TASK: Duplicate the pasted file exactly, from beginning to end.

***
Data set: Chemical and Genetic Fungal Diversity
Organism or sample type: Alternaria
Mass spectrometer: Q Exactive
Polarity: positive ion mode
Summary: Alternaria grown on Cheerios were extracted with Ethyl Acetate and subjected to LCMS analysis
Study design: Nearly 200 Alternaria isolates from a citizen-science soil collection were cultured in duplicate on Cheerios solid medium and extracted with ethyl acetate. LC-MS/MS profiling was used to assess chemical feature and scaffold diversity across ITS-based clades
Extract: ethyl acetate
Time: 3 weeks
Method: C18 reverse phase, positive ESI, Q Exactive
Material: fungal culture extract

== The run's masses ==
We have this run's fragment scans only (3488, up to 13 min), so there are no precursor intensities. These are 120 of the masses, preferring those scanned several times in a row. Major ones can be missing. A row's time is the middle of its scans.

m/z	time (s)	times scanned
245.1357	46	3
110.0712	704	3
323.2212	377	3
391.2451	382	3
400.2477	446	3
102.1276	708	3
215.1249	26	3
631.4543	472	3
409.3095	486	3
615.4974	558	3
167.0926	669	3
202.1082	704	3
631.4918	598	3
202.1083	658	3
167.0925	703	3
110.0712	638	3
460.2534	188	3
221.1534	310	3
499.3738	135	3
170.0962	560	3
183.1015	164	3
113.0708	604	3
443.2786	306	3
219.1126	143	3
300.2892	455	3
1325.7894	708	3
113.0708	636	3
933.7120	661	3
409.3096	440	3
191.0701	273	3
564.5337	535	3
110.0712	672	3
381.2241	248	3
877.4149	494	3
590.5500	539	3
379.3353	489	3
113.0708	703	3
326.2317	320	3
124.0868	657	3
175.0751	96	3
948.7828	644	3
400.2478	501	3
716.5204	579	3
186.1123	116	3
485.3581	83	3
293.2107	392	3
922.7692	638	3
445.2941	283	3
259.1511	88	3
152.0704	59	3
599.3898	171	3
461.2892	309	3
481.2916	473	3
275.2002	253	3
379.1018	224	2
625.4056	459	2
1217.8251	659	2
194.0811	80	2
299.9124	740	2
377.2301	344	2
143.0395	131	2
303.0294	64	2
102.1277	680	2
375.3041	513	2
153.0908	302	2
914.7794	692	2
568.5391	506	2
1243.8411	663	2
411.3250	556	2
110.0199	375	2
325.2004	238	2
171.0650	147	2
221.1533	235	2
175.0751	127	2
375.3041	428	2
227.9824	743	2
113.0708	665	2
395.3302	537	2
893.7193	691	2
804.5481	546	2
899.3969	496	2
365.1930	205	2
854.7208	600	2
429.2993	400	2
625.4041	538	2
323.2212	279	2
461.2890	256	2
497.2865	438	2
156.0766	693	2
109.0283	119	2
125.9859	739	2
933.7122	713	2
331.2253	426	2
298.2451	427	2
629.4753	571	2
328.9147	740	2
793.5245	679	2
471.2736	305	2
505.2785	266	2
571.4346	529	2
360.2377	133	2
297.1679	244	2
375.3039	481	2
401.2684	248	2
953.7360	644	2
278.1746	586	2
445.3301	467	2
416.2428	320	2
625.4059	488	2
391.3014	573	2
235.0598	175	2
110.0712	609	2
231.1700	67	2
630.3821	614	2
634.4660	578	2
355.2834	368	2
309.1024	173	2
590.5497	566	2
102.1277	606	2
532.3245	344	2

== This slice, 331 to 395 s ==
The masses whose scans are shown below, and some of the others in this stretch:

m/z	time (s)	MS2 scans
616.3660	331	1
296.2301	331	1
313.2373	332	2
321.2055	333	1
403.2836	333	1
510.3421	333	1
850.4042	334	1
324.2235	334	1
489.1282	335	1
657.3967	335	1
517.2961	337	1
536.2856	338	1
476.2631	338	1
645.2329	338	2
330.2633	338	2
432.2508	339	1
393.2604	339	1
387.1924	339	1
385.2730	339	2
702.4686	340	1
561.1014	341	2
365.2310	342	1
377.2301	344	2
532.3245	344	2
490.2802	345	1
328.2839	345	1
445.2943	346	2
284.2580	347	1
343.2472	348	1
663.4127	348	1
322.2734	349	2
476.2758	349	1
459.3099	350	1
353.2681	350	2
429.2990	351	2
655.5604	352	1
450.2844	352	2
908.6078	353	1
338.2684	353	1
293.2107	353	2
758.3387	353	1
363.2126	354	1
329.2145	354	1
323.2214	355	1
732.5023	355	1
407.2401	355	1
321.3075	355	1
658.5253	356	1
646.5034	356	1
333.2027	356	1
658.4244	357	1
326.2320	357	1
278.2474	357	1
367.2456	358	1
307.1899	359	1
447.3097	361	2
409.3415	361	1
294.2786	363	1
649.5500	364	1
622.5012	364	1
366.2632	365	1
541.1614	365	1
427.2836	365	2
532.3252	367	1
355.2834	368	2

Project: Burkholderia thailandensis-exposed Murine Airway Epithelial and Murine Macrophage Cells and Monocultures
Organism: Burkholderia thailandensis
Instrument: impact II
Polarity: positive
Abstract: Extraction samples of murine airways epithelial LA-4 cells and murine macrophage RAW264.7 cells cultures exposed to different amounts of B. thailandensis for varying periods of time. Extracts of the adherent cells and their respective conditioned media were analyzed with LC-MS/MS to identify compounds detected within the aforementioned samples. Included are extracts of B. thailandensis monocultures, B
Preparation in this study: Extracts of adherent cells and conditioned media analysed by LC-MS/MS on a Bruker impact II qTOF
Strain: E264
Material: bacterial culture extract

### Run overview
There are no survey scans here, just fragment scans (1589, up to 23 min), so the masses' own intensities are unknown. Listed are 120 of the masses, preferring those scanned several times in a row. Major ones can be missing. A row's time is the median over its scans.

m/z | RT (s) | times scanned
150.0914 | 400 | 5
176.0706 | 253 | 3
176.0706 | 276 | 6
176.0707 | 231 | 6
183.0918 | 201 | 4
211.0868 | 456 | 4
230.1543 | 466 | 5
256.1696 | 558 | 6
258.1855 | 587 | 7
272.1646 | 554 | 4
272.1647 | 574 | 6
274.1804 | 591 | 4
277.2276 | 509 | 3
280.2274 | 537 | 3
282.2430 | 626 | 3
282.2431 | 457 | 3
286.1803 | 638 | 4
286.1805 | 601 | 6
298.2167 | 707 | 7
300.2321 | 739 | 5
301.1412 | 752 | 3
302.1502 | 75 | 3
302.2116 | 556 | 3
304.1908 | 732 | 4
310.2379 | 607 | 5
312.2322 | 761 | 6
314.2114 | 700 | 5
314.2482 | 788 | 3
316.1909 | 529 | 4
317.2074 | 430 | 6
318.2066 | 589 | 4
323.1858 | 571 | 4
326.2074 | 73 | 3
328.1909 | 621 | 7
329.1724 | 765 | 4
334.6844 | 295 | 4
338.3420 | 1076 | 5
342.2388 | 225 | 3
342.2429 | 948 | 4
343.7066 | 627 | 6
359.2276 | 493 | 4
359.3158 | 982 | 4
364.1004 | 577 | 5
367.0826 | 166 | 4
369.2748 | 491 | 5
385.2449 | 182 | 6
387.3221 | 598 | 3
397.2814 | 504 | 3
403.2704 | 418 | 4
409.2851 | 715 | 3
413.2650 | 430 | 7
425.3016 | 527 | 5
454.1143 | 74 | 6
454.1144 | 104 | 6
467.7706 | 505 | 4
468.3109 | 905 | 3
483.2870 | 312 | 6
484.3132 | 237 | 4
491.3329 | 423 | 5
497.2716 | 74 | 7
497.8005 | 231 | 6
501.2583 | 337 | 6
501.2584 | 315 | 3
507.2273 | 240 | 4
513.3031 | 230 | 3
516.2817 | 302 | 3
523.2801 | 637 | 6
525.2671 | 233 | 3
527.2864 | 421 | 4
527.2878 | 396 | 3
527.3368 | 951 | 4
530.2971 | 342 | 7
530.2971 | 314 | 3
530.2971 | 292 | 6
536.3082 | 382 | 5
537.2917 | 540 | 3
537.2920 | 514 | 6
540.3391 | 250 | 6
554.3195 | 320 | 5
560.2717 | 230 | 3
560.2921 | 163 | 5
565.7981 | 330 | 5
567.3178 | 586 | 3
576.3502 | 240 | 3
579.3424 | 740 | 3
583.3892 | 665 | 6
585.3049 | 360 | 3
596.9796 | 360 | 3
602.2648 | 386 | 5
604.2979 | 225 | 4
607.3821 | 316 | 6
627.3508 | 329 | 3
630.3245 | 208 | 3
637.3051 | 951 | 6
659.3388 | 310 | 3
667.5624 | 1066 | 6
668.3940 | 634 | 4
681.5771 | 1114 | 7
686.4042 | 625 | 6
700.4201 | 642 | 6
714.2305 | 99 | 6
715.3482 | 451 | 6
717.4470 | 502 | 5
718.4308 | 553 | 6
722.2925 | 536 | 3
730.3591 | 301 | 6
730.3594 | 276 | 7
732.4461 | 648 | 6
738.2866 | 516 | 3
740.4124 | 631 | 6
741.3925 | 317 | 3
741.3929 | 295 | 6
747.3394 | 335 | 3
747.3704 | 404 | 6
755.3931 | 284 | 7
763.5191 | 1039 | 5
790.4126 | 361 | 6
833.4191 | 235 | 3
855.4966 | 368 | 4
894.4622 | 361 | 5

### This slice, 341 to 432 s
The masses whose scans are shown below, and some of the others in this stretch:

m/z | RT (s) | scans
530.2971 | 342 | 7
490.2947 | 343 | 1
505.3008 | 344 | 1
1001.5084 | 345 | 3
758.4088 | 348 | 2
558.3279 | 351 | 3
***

Data set: Chemical and Genetic Fungal Diversity
Organism or sample type: Alternaria
Mass spectrometer: Q Exactive
Polarity: positive ion mode
Summary: Alternaria grown on Cheerios were extracted with Ethyl Acetate and subjected to LCMS analysis
Study design: Nearly 200 Alternaria isolates from a citizen-science soil collection were cultured in duplicate on Cheerios solid medium and extracted with ethyl acetate. LC-MS/MS profiling was used to assess chemical feature and scaffold diversity across ITS-based clades
Extract: ethyl acetate
Time: 3 weeks
Method: C18 reverse phase, positive ESI, Q Exactive
Material: fungal culture extract

== The run's masses ==
We have this run's fragment scans only (3488, up to 13 min), so there are no precursor intensities. These are 120 of the masses, preferring those scanned several times in a row. Major ones can be missing. A row's time is the middle of its scans.

m/z	time (s)	times scanned
245.1357	46	3
110.0712	704	3
323.2212	377	3
391.2451	382	3
400.2477	446	3
102.1276	708	3
215.1249	26	3
631.4543	472	3
409.3095	486	3
615.4974	558	3
167.0926	669	3
202.1082	704	3
631.4918	598	3
202.1083	658	3
167.0925	703	3
110.0712	638	3
460.2534	188	3
221.1534	310	3
499.3738	135	3
170.0962	560	3
183.1015	164	3
113.0708	604	3
443.2786	306	3
219.1126	143	3
300.2892	455	3
1325.7894	708	3
113.0708	636	3
933.7120	661	3
409.3096	440	3
191.0701	273	3
564.5337	535	3
110.0712	672	3
381.2241	248	3
877.4149	494	3
590.5500	539	3
379.3353	489	3
113.0708	703	3
326.2317	320	3
124.0868	657	3
175.0751	96	3
948.7828	644	3
400.2478	501	3
716.5204	579	3
186.1123	116	3
485.3581	83	3
293.2107	392	3
922.7692	638	3
445.2941	283	3
259.1511	88	3
152.0704	59	3
599.3898	171	3
461.2892	309	3
481.2916	473	3
275.2002	253	3
379.1018	224	2
625.4056	459	2
1217.8251	659	2
194.0811	80	2
299.9124	740	2
377.2301	344	2
143.0395	131	2
303.0294	64	2
102.1277	680	2
375.3041	513	2
153.0908	302	2
914.7794	692	2
568.5391	506	2
1243.8411	663	2
411.3250	556	2
110.0199	375	2
325.2004	238	2
171.0650	147	2
221.1533	235	2
175.0751	127	2
375.3041	428	2
227.9824	743	2
113.0708	665	2
395.3302	537	2
893.7193	691	2
804.5481	546	2
899.3969	496	2
365.1930	205	2
854.7208	600	2
429.2993	400	2
625.4041	538	2
323.2212	279	2
461.2890	256	2
497.2865	438	2
156.0766	693	2
109.0283	119	2
125.9859	739	2
933.7122	713	2
331.2253	426	2
298.2451	427	2
629.4753	571	2
328.9147	740	2
793.5245	679	2
471.2736	305	2
505.2785	266	2
571.4346	529	2
360.2377	133	2
297.1679	244	2
375.3039	481	2
401.2684	248	2
953.7360	644	2
278.1746	586	2
445.3301	467	2
416.2428	320	2
625.4059	488	2
391.3014	573	2
235.0598	175	2
110.0712	609	2
231.1700	67	2
630.3821	614	2
634.4660	578	2
355.2834	368	2
309.1024	173	2
590.5497	566	2
102.1277	606	2
532.3245	344	2

== This slice, 331 to 395 s ==
The masses whose scans are shown below, and some of the others in this stretch:

m/z	time (s)	MS2 scans
616.3660	331	1
296.2301	331	1
313.2373	332	2
321.2055	333	1
403.2836	333	1
510.3421	333	1
850.4042	334	1
324.2235	334	1
489.1282	335	1
657.3967	335	1
517.2961	337	1
536.2856	338	1
476.2631	338	1
645.2329	338	2
330.2633	338	2
432.2508	339	1
393.2604	339	1
387.1924	339	1
385.2730	339	2
702.4686	340	1
561.1014	341	2
365.2310	342	1
377.2301	344	2
532.3245	344	2
490.2802	345	1
328.2839	345	1
445.2943	346	2
284.2580	347	1
343.2472	348	1
663.4127	348	1
322.2734	349	2
476.2758	349	1
459.3099	350	1
353.2681	350	2
429.2990	351	2
655.5604	352	1
450.2844	352	2
908.6078	353	1
338.2684	353	1
293.2107	353	2
758.3387	353	1
363.2126	354	1
329.2145	354	1
323.2214	355	1
732.5023	355	1
407.2401	355	1
321.3075	355	1
658.5253	356	1
646.5034	356	1
333.2027	356	1
658.4244	357	1
326.2320	357	1
278.2474	357	1
367.2456	358	1
307.1899	359	1
447.3097	361	2
409.3415	361	1
294.2786	363	1
649.5500	364	1
622.5012	364	1
366.2632	365	1
541.1614	365	1
427.2836	365	2
532.3252	367	1
355.2834	368	2

Project: Burkholderia thailandensis-exposed Murine Airway Epithelial and Murine Macrophage Cells and Monocultures
Organism: Burkholderia thailandensis
Instrument: impact II
Polarity: positive
Abstract: Extraction samples of murine airways epithelial LA-4 cells and murine macrophage RAW264.7 cells cultures exposed to different amounts of B. thailandensis for varying periods of time. Extracts of the adherent cells and their respective conditioned media were analyzed with LC-MS/MS to identify compounds detected within the aforementioned samples. Included are extracts of B. thailandensis monocultures, B
Preparation in this study: Extracts of adherent cells and conditioned media analysed by LC-MS/MS on a Bruker impact II qTOF
Strain: E264
Material: bacterial culture extract

### Run overview
There are no survey scans here, just fragment scans (1589, up to 23 min), so the masses' own intensities are unknown. Listed are 120 of the masses, preferring those scanned several times in a row. Major ones can be missing. A row's time is the median over its scans.

m/z | RT (s) | times scanned
150.0914 | 400 | 5
176.0706 | 253 | 3
176.0706 | 276 | 6
176.0707 | 231 | 6
183.0918 | 201 | 4
211.0868 | 456 | 4
230.1543 | 466 | 5
256.1696 | 558 | 6
258.1855 | 587 | 7
272.1646 | 554 | 4
272.1647 | 574 | 6
274.1804 | 591 | 4
277.2276 | 509 | 3
280.2274 | 537 | 3
282.2430 | 626 | 3
282.2431 | 457 | 3
286.1803 | 638 | 4
286.1805 | 601 | 6
298.2167 | 707 | 7
300.2321 | 739 | 5
301.1412 | 752 | 3
302.1502 | 75 | 3
302.2116 | 556 | 3
304.1908 | 732 | 4
310.2379 | 607 | 5
312.2322 | 761 | 6
314.2114 | 700 | 5
314.2482 | 788 | 3
316.1909 | 529 | 4
317.2074 | 430 | 6
318.2066 | 589 | 4
323.1858 | 571 | 4
326.2074 | 73 | 3
328.1909 | 621 | 7
329.1724 | 765 | 4
334.6844 | 295 | 4
338.3420 | 1076 | 5
342.2388 | 225 | 3
342.2429 | 948 | 4
343.7066 | 627 | 6
359.2276 | 493 | 4
359.3158 | 982 | 4
364.1004 | 577 | 5
367.0826 | 166 | 4
369.2748 | 491 | 5
385.2449 | 182 | 6
387.3221 | 598 | 3
397.2814 | 504 | 3
403.2704 | 418 | 4
409.2851 | 715 | 3
413.2650 | 430 | 7
425.3016 | 527 | 5
454.1143 | 74 | 6
454.1144 | 104 | 6
467.7706 | 505 | 4
468.3109 | 905 | 3
483.2870 | 312 | 6
484.3132 | 237 | 4
491.3329 | 423 | 5
497.2716 | 74 | 7
497.8005 | 231 | 6
501.2583 | 337 | 6
501.2584 | 315 | 3
507.2273 | 240 | 4
513.3031 | 230 | 3
516.2817 | 302 | 3
523.2801 | 637 | 6
525.2671 | 233 | 3
527.2864 | 421 | 4
527.2878 | 396 | 3
527.3368 | 951 | 4
530.2971 | 342 | 7
530.2971 | 314 | 3
530.2971 | 292 | 6
536.3082 | 382 | 5
537.2917 | 540 | 3
537.2920 | 514 | 6
540.3391 | 250 | 6
554.3195 | 320 | 5
560.2717 | 230 | 3
560.2921 | 163 | 5
565.7981 | 330 | 5
567.3178 | 586 | 3
576.3502 | 240 | 3
579.3424 | 740 | 3
583.3892 | 665 | 6
585.3049 | 360 | 3
596.9796 | 360 | 3
602.2648 | 386 | 5
604.2979 | 225 | 4
607.3821 | 316 | 6
627.3508 | 329 | 3
630.3245 | 208 | 3
637.3051 | 951 | 6
659.3388 | 310 | 3
667.5624 | 1066 | 6
668.3940 | 634 | 4
681.5771 | 1114 | 7
686.4042 | 625 | 6
700.4201 | 642 | 6
714.2305 | 99 | 6
715.3482 | 451 | 6
717.4470 | 502 | 5
718.4308 | 553 | 6
722.2925 | 536 | 3
730.3591 | 301 | 6
730.3594 | 276 | 7
732.4461 | 648 | 6
738.2866 | 516 | 3
740.4124 | 631 | 6
741.3925 | 317 | 3
741.3929 | 295 | 6
747.3394 | 335 | 3
747.3704 | 404 | 6
755.3931 | 284 | 7
763.5191 | 1039 | 5
790.4126 | 361 | 6
833.4191 | 235 | 3
855.4966 | 368 | 4
894.4622 | 361 | 5

### This slice, 341 to 432 s
The masses whose scans are shown below, and some of the others in this stretch:

m/z | RT (s) | scans
530.2971 | 342 | 7
490.2947 | 343 | 1
505.3008 | 344 | 1
1001.5084 | 345 | 3
758.4088 | 348 | 2
558.3279 | 351 | 3